Scholars have methods for dealing with sources that are contradictory and filled with non-historical information. They are pretty much the methods you yourself use when trying to figure out what really happened when several people tell you different things and sometimes tell you versions of what happened that are obviously biased. You look for elements of their accounts that are consistent with each other (especially if they haven’t conferred to get their stories straight) and that do not reflect the biases they have and that are plausible given everything else you know about the events (general plausibility). That, in rough form, is what historians do when dealing with the Gospels. I should stress that the problem with the Gospels isn’t simply a problem that I have, and these methods for approaching the Gospels are not ones I came up with. All of this is standard material for anyone working in the field of New Testament studies.

Why does the Gospel writer refer to ‘the beloved disciple’ without mentioning his name? Is there a deeper meaning?

That’s been a very long-standing question. Some interpreters have argued that the Beloved Disciple of the Fourth Gospel is someone that we know of otherwise – e.g., John the son of Zebedee, or Lazarus, or Mary Magdalene, and so on. None of these identifications is overly persuasive. It is sometimes thought that he is a symbolic figure who is meant to stand over-against Peter in the Gospel (with whom he is often teamed). Others have thought that he is the source of the author’s information for the Gospel, a disciple known to the community in which the Gospel was written who knew Jesus and was the guarantor of the information found in the Gospel, who did not need to be named because he was well known and was simply called, by his own followers, “the one whom Jesus loved.” I’m not convinced by any of the proposals myself, but don’t have a better one to suggest.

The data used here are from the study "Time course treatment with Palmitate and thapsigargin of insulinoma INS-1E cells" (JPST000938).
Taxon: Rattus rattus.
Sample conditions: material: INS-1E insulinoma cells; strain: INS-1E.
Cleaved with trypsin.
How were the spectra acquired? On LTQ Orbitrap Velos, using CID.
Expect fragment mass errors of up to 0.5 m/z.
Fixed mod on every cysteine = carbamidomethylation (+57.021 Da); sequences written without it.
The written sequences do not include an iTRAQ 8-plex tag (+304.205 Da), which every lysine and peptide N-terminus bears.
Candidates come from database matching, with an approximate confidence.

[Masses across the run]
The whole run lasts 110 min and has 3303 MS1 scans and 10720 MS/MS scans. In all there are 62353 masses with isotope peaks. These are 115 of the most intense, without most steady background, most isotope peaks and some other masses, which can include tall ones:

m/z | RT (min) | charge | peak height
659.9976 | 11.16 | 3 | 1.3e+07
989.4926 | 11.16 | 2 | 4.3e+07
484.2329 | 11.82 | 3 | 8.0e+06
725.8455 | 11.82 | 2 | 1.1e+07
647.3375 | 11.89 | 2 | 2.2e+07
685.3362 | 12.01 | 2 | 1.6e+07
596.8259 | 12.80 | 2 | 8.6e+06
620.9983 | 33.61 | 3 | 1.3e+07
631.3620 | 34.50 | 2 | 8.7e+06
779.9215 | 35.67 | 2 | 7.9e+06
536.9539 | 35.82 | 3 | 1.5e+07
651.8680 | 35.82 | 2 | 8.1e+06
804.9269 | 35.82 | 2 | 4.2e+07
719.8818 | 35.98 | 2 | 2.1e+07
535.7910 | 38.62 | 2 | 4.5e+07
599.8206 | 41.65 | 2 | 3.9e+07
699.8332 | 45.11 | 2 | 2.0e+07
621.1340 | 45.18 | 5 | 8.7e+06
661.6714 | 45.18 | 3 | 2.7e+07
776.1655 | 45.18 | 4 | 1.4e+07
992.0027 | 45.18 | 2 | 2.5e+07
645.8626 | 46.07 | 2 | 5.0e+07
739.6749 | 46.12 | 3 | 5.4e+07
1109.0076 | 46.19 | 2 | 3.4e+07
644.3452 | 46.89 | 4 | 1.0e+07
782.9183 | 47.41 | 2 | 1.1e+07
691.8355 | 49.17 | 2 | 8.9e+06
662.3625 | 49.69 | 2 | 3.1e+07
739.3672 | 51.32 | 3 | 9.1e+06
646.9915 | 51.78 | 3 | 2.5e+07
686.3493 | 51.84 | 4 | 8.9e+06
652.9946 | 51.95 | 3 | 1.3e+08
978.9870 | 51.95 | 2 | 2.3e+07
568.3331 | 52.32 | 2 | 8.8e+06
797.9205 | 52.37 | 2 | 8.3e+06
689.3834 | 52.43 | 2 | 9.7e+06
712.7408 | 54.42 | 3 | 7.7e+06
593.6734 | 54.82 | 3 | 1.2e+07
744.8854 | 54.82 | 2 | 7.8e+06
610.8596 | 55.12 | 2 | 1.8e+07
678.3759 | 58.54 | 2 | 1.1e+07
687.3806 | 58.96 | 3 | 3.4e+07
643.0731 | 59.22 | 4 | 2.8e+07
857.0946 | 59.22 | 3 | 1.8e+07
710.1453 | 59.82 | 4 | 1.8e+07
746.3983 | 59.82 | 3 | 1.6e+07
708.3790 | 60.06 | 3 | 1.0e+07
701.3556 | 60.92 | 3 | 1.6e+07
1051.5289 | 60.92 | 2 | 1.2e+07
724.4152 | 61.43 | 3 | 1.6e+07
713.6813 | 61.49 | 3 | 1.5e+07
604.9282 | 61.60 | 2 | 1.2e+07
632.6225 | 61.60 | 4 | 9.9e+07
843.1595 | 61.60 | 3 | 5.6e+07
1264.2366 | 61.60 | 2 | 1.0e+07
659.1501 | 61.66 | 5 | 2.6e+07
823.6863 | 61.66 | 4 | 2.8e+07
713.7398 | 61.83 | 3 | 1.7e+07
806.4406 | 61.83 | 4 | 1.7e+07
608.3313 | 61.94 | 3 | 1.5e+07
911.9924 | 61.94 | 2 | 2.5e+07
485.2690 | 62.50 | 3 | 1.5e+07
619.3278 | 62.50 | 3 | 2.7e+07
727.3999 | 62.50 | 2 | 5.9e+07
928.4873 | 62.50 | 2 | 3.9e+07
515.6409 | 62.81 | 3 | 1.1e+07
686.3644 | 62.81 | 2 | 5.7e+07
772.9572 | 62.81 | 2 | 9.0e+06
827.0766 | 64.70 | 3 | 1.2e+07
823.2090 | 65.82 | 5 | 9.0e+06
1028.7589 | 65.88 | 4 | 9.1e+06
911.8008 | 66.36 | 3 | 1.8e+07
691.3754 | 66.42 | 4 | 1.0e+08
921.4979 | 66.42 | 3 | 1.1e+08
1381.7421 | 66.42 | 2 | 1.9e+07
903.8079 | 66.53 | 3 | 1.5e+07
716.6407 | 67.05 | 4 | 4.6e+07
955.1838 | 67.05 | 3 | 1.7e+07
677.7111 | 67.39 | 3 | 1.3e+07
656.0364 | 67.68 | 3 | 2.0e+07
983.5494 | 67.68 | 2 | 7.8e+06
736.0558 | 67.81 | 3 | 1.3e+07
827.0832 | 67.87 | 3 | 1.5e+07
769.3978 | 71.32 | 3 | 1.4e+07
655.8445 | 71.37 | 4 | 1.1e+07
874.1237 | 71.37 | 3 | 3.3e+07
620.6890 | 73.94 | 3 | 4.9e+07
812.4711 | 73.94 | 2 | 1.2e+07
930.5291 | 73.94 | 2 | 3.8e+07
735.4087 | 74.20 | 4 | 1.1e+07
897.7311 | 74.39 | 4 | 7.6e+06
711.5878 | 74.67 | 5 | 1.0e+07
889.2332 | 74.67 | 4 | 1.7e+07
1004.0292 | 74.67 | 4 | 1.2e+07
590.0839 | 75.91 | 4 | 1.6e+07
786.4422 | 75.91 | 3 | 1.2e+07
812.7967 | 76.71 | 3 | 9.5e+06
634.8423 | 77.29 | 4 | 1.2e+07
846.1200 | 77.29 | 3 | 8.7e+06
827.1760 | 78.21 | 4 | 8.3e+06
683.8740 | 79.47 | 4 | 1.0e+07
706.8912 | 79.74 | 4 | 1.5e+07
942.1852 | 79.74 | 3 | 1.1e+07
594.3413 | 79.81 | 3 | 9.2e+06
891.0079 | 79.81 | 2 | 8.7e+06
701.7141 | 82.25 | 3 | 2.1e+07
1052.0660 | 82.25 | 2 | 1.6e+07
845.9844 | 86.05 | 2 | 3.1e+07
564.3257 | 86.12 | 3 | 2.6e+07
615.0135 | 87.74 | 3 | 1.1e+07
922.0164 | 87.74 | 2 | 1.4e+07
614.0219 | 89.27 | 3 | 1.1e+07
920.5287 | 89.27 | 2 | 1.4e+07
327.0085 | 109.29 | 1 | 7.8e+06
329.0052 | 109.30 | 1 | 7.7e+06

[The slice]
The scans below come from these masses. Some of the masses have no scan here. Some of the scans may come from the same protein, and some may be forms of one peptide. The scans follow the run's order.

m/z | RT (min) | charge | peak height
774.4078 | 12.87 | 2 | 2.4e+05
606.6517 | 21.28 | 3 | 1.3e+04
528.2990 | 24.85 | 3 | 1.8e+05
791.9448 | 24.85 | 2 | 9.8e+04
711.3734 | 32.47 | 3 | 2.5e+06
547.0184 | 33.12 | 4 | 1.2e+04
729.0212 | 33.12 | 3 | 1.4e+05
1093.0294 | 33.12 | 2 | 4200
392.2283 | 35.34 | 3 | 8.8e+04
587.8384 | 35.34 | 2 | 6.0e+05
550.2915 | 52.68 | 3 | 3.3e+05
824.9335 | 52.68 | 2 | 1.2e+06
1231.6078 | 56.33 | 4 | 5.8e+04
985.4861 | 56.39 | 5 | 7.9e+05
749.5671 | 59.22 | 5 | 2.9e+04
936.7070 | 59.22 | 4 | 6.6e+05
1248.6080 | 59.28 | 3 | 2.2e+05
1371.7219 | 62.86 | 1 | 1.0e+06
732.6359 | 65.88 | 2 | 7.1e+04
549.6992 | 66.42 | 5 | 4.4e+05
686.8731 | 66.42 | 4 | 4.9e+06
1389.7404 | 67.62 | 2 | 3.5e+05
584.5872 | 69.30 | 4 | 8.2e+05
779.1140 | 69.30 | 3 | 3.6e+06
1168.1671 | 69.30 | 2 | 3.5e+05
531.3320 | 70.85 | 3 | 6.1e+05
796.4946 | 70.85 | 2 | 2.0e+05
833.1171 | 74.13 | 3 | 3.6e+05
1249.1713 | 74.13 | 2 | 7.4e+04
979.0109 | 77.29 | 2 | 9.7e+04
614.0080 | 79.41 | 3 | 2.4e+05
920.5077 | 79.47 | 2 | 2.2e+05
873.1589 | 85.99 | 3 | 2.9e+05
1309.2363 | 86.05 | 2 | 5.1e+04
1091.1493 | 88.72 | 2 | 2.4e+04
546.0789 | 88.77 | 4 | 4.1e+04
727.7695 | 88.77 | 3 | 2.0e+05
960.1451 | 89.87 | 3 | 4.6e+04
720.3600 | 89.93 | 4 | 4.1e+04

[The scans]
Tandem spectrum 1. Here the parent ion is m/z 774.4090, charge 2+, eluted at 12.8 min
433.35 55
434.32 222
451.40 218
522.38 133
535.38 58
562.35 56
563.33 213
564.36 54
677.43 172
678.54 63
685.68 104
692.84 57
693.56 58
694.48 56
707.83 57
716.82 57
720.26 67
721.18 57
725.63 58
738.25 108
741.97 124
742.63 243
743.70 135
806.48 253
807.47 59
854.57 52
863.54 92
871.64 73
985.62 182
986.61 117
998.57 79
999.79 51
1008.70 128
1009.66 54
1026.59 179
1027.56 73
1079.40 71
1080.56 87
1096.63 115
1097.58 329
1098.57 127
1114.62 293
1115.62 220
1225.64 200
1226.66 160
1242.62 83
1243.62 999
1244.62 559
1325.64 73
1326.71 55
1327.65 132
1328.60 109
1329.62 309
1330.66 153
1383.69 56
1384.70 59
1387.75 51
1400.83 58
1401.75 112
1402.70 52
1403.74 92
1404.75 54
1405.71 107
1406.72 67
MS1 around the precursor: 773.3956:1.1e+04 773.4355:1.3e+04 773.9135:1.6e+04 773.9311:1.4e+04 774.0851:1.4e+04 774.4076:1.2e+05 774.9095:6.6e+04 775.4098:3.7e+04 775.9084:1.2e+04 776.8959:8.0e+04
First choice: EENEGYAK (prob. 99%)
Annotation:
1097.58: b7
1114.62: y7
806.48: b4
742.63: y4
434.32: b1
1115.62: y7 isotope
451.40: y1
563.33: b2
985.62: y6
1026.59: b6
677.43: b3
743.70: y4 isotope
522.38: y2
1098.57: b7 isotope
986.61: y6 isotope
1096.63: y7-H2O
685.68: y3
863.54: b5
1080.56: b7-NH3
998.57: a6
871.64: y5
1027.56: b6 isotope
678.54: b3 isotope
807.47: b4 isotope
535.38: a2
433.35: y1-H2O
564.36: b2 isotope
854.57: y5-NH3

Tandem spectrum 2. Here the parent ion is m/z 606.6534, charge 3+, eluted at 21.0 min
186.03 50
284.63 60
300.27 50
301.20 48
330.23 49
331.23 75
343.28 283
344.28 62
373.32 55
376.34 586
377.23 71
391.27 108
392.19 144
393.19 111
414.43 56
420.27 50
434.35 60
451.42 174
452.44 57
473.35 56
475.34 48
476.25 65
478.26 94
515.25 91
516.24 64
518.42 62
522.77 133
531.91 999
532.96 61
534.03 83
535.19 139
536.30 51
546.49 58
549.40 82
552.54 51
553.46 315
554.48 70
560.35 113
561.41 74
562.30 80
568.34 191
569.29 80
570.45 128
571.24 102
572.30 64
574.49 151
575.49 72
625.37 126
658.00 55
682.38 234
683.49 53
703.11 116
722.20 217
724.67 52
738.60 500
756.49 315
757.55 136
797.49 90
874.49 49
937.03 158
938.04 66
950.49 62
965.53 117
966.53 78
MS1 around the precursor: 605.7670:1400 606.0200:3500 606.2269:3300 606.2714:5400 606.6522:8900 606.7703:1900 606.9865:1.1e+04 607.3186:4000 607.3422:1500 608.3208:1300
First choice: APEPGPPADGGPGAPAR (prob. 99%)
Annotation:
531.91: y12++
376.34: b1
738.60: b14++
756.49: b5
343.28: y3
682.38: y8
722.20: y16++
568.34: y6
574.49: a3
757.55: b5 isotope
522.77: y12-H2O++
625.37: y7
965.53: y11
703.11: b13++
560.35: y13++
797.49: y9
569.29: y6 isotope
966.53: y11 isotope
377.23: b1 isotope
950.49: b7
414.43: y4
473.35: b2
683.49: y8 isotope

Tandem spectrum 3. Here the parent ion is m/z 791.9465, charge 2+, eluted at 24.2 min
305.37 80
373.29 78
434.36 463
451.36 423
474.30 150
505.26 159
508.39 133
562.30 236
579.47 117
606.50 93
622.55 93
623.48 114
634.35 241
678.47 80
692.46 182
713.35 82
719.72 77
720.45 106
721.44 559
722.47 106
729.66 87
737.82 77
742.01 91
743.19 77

Would it be worthwhile to compose a spare, modern “gospel,” focusing squarely on the historical Jesus, including only the best-attested material, and eliminating some of the more dubious content from the later synoptics?

Yes, that has been tried a number of times – most notably by Thomas Jefferson in the Jefferson Bible (still widely available) and, possibly less notably, and in a different way, by the modern-day Jesus seminar in its book The Five Gospels, which indicates the passages that, in the opinion of the scholars in the seminar, are more likely to be historically authentic.

Could some of the difficulties Islam is having right now be mitigated by textual criticism of Islamic scripture similar to the kind that you engage in?

I wish I knew the answer to that one! But I’m not an expert in Islam, I’m afraid.

What did you think of Reza Aslan’s Zealot, another book on the historical Jesus that’s been in the news?